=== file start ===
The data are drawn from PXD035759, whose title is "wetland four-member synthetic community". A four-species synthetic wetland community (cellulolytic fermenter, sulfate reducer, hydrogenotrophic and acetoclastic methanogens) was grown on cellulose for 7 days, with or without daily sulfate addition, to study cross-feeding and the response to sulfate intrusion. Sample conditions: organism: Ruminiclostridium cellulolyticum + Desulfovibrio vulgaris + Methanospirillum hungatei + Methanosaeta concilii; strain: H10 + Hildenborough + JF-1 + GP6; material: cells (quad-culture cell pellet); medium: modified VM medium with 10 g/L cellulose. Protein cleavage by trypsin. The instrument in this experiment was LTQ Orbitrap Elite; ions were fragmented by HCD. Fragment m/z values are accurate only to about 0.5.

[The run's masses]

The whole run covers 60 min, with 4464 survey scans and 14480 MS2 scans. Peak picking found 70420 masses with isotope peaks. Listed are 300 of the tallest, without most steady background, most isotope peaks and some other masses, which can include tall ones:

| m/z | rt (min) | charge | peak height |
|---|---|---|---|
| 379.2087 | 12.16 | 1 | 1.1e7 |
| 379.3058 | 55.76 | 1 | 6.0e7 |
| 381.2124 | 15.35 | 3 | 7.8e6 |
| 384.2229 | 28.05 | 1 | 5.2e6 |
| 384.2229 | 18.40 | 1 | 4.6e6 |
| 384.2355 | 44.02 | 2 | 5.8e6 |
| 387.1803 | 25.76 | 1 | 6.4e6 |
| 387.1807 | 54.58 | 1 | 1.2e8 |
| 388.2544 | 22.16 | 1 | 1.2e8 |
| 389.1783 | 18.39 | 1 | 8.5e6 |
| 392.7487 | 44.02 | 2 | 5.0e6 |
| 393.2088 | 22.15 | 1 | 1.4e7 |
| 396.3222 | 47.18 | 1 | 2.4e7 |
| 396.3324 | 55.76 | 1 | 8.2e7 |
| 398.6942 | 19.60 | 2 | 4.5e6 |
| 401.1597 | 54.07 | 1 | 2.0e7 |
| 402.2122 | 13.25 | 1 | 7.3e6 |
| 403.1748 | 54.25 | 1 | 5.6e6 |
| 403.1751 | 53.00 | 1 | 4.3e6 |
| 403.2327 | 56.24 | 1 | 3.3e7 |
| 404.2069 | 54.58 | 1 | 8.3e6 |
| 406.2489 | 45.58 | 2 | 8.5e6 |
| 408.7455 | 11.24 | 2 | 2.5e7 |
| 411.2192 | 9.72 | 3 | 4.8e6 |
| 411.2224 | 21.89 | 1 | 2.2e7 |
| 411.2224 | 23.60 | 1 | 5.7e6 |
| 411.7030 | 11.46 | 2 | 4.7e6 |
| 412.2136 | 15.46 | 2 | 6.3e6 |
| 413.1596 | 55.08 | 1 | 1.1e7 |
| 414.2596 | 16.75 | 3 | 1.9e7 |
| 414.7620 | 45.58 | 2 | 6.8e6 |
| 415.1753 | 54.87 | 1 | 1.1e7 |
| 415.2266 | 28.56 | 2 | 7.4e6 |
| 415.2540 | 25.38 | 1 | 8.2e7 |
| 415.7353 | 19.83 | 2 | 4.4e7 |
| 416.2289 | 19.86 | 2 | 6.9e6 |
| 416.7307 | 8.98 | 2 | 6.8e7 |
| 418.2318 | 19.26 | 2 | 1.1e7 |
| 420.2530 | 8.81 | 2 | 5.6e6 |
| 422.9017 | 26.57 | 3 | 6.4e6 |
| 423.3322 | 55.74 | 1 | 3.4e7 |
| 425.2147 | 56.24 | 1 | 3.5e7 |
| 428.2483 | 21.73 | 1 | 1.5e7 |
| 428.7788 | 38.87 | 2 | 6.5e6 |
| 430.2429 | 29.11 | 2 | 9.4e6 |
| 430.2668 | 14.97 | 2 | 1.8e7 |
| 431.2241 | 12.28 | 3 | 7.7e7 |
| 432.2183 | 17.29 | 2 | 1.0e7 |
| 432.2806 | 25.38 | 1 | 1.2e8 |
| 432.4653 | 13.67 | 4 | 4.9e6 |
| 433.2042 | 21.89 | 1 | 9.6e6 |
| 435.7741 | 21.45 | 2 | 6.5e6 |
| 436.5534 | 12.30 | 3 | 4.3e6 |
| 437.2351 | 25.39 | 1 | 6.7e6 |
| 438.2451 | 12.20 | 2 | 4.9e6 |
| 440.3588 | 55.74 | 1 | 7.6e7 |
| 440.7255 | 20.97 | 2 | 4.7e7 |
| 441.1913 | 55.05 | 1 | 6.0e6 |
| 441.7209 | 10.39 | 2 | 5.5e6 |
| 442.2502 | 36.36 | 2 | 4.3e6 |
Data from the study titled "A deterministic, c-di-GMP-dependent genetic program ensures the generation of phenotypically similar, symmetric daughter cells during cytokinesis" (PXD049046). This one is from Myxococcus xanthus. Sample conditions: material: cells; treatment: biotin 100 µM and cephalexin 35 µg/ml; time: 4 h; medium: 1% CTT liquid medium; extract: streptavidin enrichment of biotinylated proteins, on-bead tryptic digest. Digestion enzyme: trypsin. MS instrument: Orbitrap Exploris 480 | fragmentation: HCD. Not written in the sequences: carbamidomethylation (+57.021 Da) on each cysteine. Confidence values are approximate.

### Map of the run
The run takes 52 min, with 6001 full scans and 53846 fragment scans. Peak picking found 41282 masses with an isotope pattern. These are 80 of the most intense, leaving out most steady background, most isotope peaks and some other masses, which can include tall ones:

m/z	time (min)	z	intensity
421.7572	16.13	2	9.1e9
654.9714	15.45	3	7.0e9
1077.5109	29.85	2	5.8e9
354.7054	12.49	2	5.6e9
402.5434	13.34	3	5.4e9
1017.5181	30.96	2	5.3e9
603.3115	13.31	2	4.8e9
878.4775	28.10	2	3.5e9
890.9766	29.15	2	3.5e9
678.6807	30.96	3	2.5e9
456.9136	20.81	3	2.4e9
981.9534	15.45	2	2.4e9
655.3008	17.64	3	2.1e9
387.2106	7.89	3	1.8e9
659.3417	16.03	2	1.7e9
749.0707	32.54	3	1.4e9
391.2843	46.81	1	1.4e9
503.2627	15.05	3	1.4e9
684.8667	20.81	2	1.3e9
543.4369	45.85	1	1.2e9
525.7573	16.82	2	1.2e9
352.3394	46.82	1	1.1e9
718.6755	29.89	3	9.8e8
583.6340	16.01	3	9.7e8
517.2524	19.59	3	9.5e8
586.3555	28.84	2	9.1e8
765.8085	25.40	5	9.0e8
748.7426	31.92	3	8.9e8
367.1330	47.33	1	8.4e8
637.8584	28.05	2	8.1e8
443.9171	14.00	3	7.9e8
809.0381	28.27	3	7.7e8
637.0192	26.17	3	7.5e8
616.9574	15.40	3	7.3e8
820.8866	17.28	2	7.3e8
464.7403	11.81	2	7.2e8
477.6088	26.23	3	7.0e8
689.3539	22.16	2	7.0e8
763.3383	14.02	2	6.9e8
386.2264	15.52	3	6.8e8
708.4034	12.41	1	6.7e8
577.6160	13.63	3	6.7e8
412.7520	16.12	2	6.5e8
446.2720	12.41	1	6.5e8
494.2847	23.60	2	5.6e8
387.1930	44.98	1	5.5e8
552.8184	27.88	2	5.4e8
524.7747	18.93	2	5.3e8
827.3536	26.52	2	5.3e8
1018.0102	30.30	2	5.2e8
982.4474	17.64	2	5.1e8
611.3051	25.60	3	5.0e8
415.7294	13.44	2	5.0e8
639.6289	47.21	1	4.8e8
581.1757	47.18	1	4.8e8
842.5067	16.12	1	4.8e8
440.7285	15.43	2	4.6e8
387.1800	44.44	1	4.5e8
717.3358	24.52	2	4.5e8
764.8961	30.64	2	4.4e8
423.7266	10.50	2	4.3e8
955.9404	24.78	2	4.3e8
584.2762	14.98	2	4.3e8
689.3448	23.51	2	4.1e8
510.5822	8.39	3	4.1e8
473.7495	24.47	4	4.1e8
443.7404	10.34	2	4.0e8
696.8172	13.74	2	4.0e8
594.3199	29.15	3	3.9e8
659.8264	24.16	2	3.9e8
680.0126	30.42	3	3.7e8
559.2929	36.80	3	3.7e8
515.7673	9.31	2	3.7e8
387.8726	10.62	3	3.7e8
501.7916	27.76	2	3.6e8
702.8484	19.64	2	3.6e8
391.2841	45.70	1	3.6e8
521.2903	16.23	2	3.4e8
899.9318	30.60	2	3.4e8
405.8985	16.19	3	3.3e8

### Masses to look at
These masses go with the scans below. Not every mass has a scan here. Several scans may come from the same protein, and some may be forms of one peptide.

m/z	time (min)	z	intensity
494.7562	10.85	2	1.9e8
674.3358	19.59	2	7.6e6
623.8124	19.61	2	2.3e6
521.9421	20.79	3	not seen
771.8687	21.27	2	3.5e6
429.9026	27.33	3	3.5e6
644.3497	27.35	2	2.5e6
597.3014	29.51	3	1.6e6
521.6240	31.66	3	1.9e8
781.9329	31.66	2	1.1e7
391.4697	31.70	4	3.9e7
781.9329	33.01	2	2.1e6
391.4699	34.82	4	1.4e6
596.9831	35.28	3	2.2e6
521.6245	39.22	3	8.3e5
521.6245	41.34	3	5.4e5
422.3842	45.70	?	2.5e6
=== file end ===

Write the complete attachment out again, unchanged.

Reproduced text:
The data are drawn from PXD035759, whose title is "wetland four-member synthetic community". A four-species synthetic wetland community (cellulolytic fermenter, sulfate reducer, hydrogenotrophic and acetoclastic methanogens) was grown on cellulose for 7 days, with or without daily sulfate addition, to study cross-feeding and the response to sulfate intrusion. Sample conditions: organism: Ruminiclostridium cellulolyticum + Desulfovibrio vulgaris + Methanospirillum hungatei + Methanosaeta concilii; strain: H10 + Hildenborough + JF-1 + GP6; material: cells (quad-culture cell pellet); medium: modified VM medium with 10 g/L cellulose. Protein cleavage by trypsin. The instrument in this experiment was LTQ Orbitrap Elite; ions were fragmented by HCD. Fragment m/z values are accurate only to about 0.5.

[The run's masses]

The whole run covers 60 min, with 4464 survey scans and 14480 MS2 scans. Peak picking found 70420 masses with isotope peaks. Listed are 300 of the tallest, without most steady background, most isotope peaks and some other masses, which can include tall ones:

| m/z | rt (min) | charge | peak height |
|---|---|---|---|
| 379.2087 | 12.16 | 1 | 1.1e7 |
| 379.3058 | 55.76 | 1 | 6.0e7 |
| 381.2124 | 15.35 | 3 | 7.8e6 |
| 384.2229 | 28.05 | 1 | 5.2e6 |
| 384.2229 | 18.40 | 1 | 4.6e6 |
| 384.2355 | 44.02 | 2 | 5.8e6 |
| 387.1803 | 25.76 | 1 | 6.4e6 |
| 387.1807 | 54.58 | 1 | 1.2e8 |
| 388.2544 | 22.16 | 1 | 1.2e8 |
| 389.1783 | 18.39 | 1 | 8.5e6 |
| 392.7487 | 44.02 | 2 | 5.0e6 |
| 393.2088 | 22.15 | 1 | 1.4e7 |
| 396.3222 | 47.18 | 1 | 2.4e7 |
| 396.3324 | 55.76 | 1 | 8.2e7 |
| 398.6942 | 19.60 | 2 | 4.5e6 |
| 401.1597 | 54.07 | 1 | 2.0e7 |
| 402.2122 | 13.25 | 1 | 7.3e6 |
| 403.1748 | 54.25 | 1 | 5.6e6 |
| 403.1751 | 53.00 | 1 | 4.3e6 |
| 403.2327 | 56.24 | 1 | 3.3e7 |
| 404.2069 | 54.58 | 1 | 8.3e6 |
| 406.2489 | 45.58 | 2 | 8.5e6 |
| 408.7455 | 11.24 | 2 | 2.5e7 |
| 411.2192 | 9.72 | 3 | 4.8e6 |
| 411.2224 | 21.89 | 1 | 2.2e7 |
| 411.2224 | 23.60 | 1 | 5.7e6 |
| 411.7030 | 11.46 | 2 | 4.7e6 |
| 412.2136 | 15.46 | 2 | 6.3e6 |
| 413.1596 | 55.08 | 1 | 1.1e7 |
| 414.2596 | 16.75 | 3 | 1.9e7 |
| 414.7620 | 45.58 | 2 | 6.8e6 |
| 415.1753 | 54.87 | 1 | 1.1e7 |
| 415.2266 | 28.56 | 2 | 7.4e6 |
| 415.2540 | 25.38 | 1 | 8.2e7 |
| 415.7353 | 19.83 | 2 | 4.4e7 |
| 416.2289 | 19.86 | 2 | 6.9e6 |
| 416.7307 | 8.98 | 2 | 6.8e7 |
| 418.2318 | 19.26 | 2 | 1.1e7 |
| 420.2530 | 8.81 | 2 | 5.6e6 |
| 422.9017 | 26.57 | 3 | 6.4e6 |
| 423.3322 | 55.74 | 1 | 3.4e7 |
| 425.2147 | 56.24 | 1 | 3.5e7 |
| 428.2483 | 21.73 | 1 | 1.5e7 |
| 428.7788 | 38.87 | 2 | 6.5e6 |
| 430.2429 | 29.11 | 2 | 9.4e6 |
| 430.2668 | 14.97 | 2 | 1.8e7 |
| 431.2241 | 12.28 | 3 | 7.7e7 |
| 432.2183 | 17.29 | 2 | 1.0e7 |
| 432.2806 | 25.38 | 1 | 1.2e8 |
| 432.4653 | 13.67 | 4 | 4.9e6 |
| 433.2042 | 21.89 | 1 | 9.6e6 |
| 435.7741 | 21.45 | 2 | 6.5e6 |
| 436.5534 | 12.30 | 3 | 4.3e6 |
| 437.2351 | 25.39 | 1 | 6.7e6 |
| 438.2451 | 12.20 | 2 | 4.9e6 |
| 440.3588 | 55.74 | 1 | 7.6e7 |
| 440.7255 | 20.97 | 2 | 4.7e7 |
| 441.1913 | 55.05 | 1 | 6.0e6 |
| 441.7209 | 10.39 | 2 | 5.5e6 |
| 442.2502 | 36.36 | 2 | 4.3e6 |
Data from the study titled "A deterministic, c-di-GMP-dependent genetic program ensures the generation of phenotypically similar, symmetric daughter cells during cytokinesis" (PXD049046). This one is from Myxococcus xanthus. Sample conditions: material: cells; treatment: biotin 100 µM and cephalexin 35 µg/ml; time: 4 h; medium: 1% CTT liquid medium; extract: streptavidin enrichment of biotinylated proteins, on-bead tryptic digest. Digestion enzyme: trypsin. MS instrument: Orbitrap Exploris 480 | fragmentation: HCD. Not written in the sequences: carbamidomethylation (+57.021 Da) on each cysteine. Confidence values are approximate.

### Map of the run
The run takes 52 min, with 6001 full scans and 53846 fragment scans. Peak picking found 41282 masses with an isotope pattern. These are 80 of the most intense, leaving out most steady background, most isotope peaks and some other masses, which can include tall ones:

m/z	time (min)	z	intensity
421.7572	16.13	2	9.1e9
654.9714	15.45	3	7.0e9
1077.5109	29.85	2	5.8e9
354.7054	12.49	2	5.6e9
402.5434	13.34	3	5.4e9
1017.5181	30.96	2	5.3e9
603.3115	13.31	2	4.8e9
878.4775	28.10	2	3.5e9
890.9766	29.15	2	3.5e9
678.6807	30.96	3	2.5e9
456.9136	20.81	3	2.4e9
981.9534	15.45	2	2.4e9
655.3008	17.64	3	2.1e9
387.2106	7.89	3	1.8e9
659.3417	16.03	2	1.7e9
749.0707	32.54	3	1.4e9
391.2843	46.81	1	1.4e9
503.2627	15.05	3	1.4e9
684.8667	20.81	2	1.3e9
543.4369	45.85	1	1.2e9
525.7573	16.82	2	1.2e9
352.3394	46.82	1	1.1e9
718.6755	29.89	3	9.8e8
583.6340	16.01	3	9.7e8
517.2524	19.59	3	9.5e8
586.3555	28.84	2	9.1e8
765.8085	25.40	5	9.0e8
748.7426	31.92	3	8.9e8
367.1330	47.33	1	8.4e8
637.8584	28.05	2	8.1e8
443.9171	14.00	3	7.9e8
809.0381	28.27	3	7.7e8
637.0192	26.17	3	7.5e8
616.9574	15.40	3	7.3e8
820.8866	17.28	2	7.3e8
464.7403	11.81	2	7.2e8
477.6088	26.23	3	7.0e8
689.3539	22.16	2	7.0e8
763.3383	14.02	2	6.9e8
386.2264	15.52	3	6.8e8
708.4034	12.41	1	6.7e8
577.6160	13.63	3	6.7e8
412.7520	16.12	2	6.5e8
446.2720	12.41	1	6.5e8
494.2847	23.60	2	5.6e8
387.1930	44.98	1	5.5e8
552.8184	27.88	2	5.4e8
524.7747	18.93	2	5.3e8
827.3536	26.52	2	5.3e8
1018.0102	30.30	2	5.2e8
982.4474	17.64	2	5.1e8
611.3051	25.60	3	5.0e8
415.7294	13.44	2	5.0e8
639.6289	47.21	1	4.8e8
581.1757	47.18	1	4.8e8
842.5067	16.12	1	4.8e8
440.7285	15.43	2	4.6e8
387.1800	44.44	1	4.5e8
717.3358	24.52	2	4.5e8
764.8961	30.64	2	4.4e8
423.7266	10.50	2	4.3e8
955.9404	24.78	2	4.3e8
584.2762	14.98	2	4.3e8
689.3448	23.51	2	4.1e8
510.5822	8.39	3	4.1e8
473.7495	24.47	4	4.1e8
443.7404	10.34	2	4.0e8
696.8172	13.74	2	4.0e8
594.3199	29.15	3	3.9e8
659.8264	24.16	2	3.9e8
680.0126	30.42	3	3.7e8
559.2929	36.80	3	3.7e8
515.7673	9.31	2	3.7e8
387.8726	10.62	3	3.7e8
501.7916	27.76	2	3.6e8
702.8484	19.64	2	3.6e8
391.2841	45.70	1	3.6e8
521.2903	16.23	2	3.4e8
899.9318	30.60	2	3.4e8
405.8985	16.19	3	3.3e8

### Masses to look at
These masses go with the scans below. Not every mass has a scan here. Several scans may come from the same protein, and some may be forms of one peptide.

m/z	time (min)	z	intensity
494.7562	10.85	2	1.9e8
674.3358	19.59	2	7.6e6
623.8124	19.61	2	2.3e6
521.9421	20.79	3	not seen
771.8687	21.27	2	3.5e6
429.9026	27.33	3	3.5e6
644.3497	27.35	2	2.5e6
597.3014	29.51	3	1.6e6
521.6240	31.66	3	1.9e8
781.9329	31.66	2	1.1e7
391.4697	31.70	4	3.9e7
781.9329	33.01	2	2.1e6
391.4699	34.82	4	1.4e6
596.9831	35.28	3	2.2e6
521.6245	39.22	3	8.3e5
521.6245	41.34	3	5.4e5
422.3842	45.70	?	2.5e6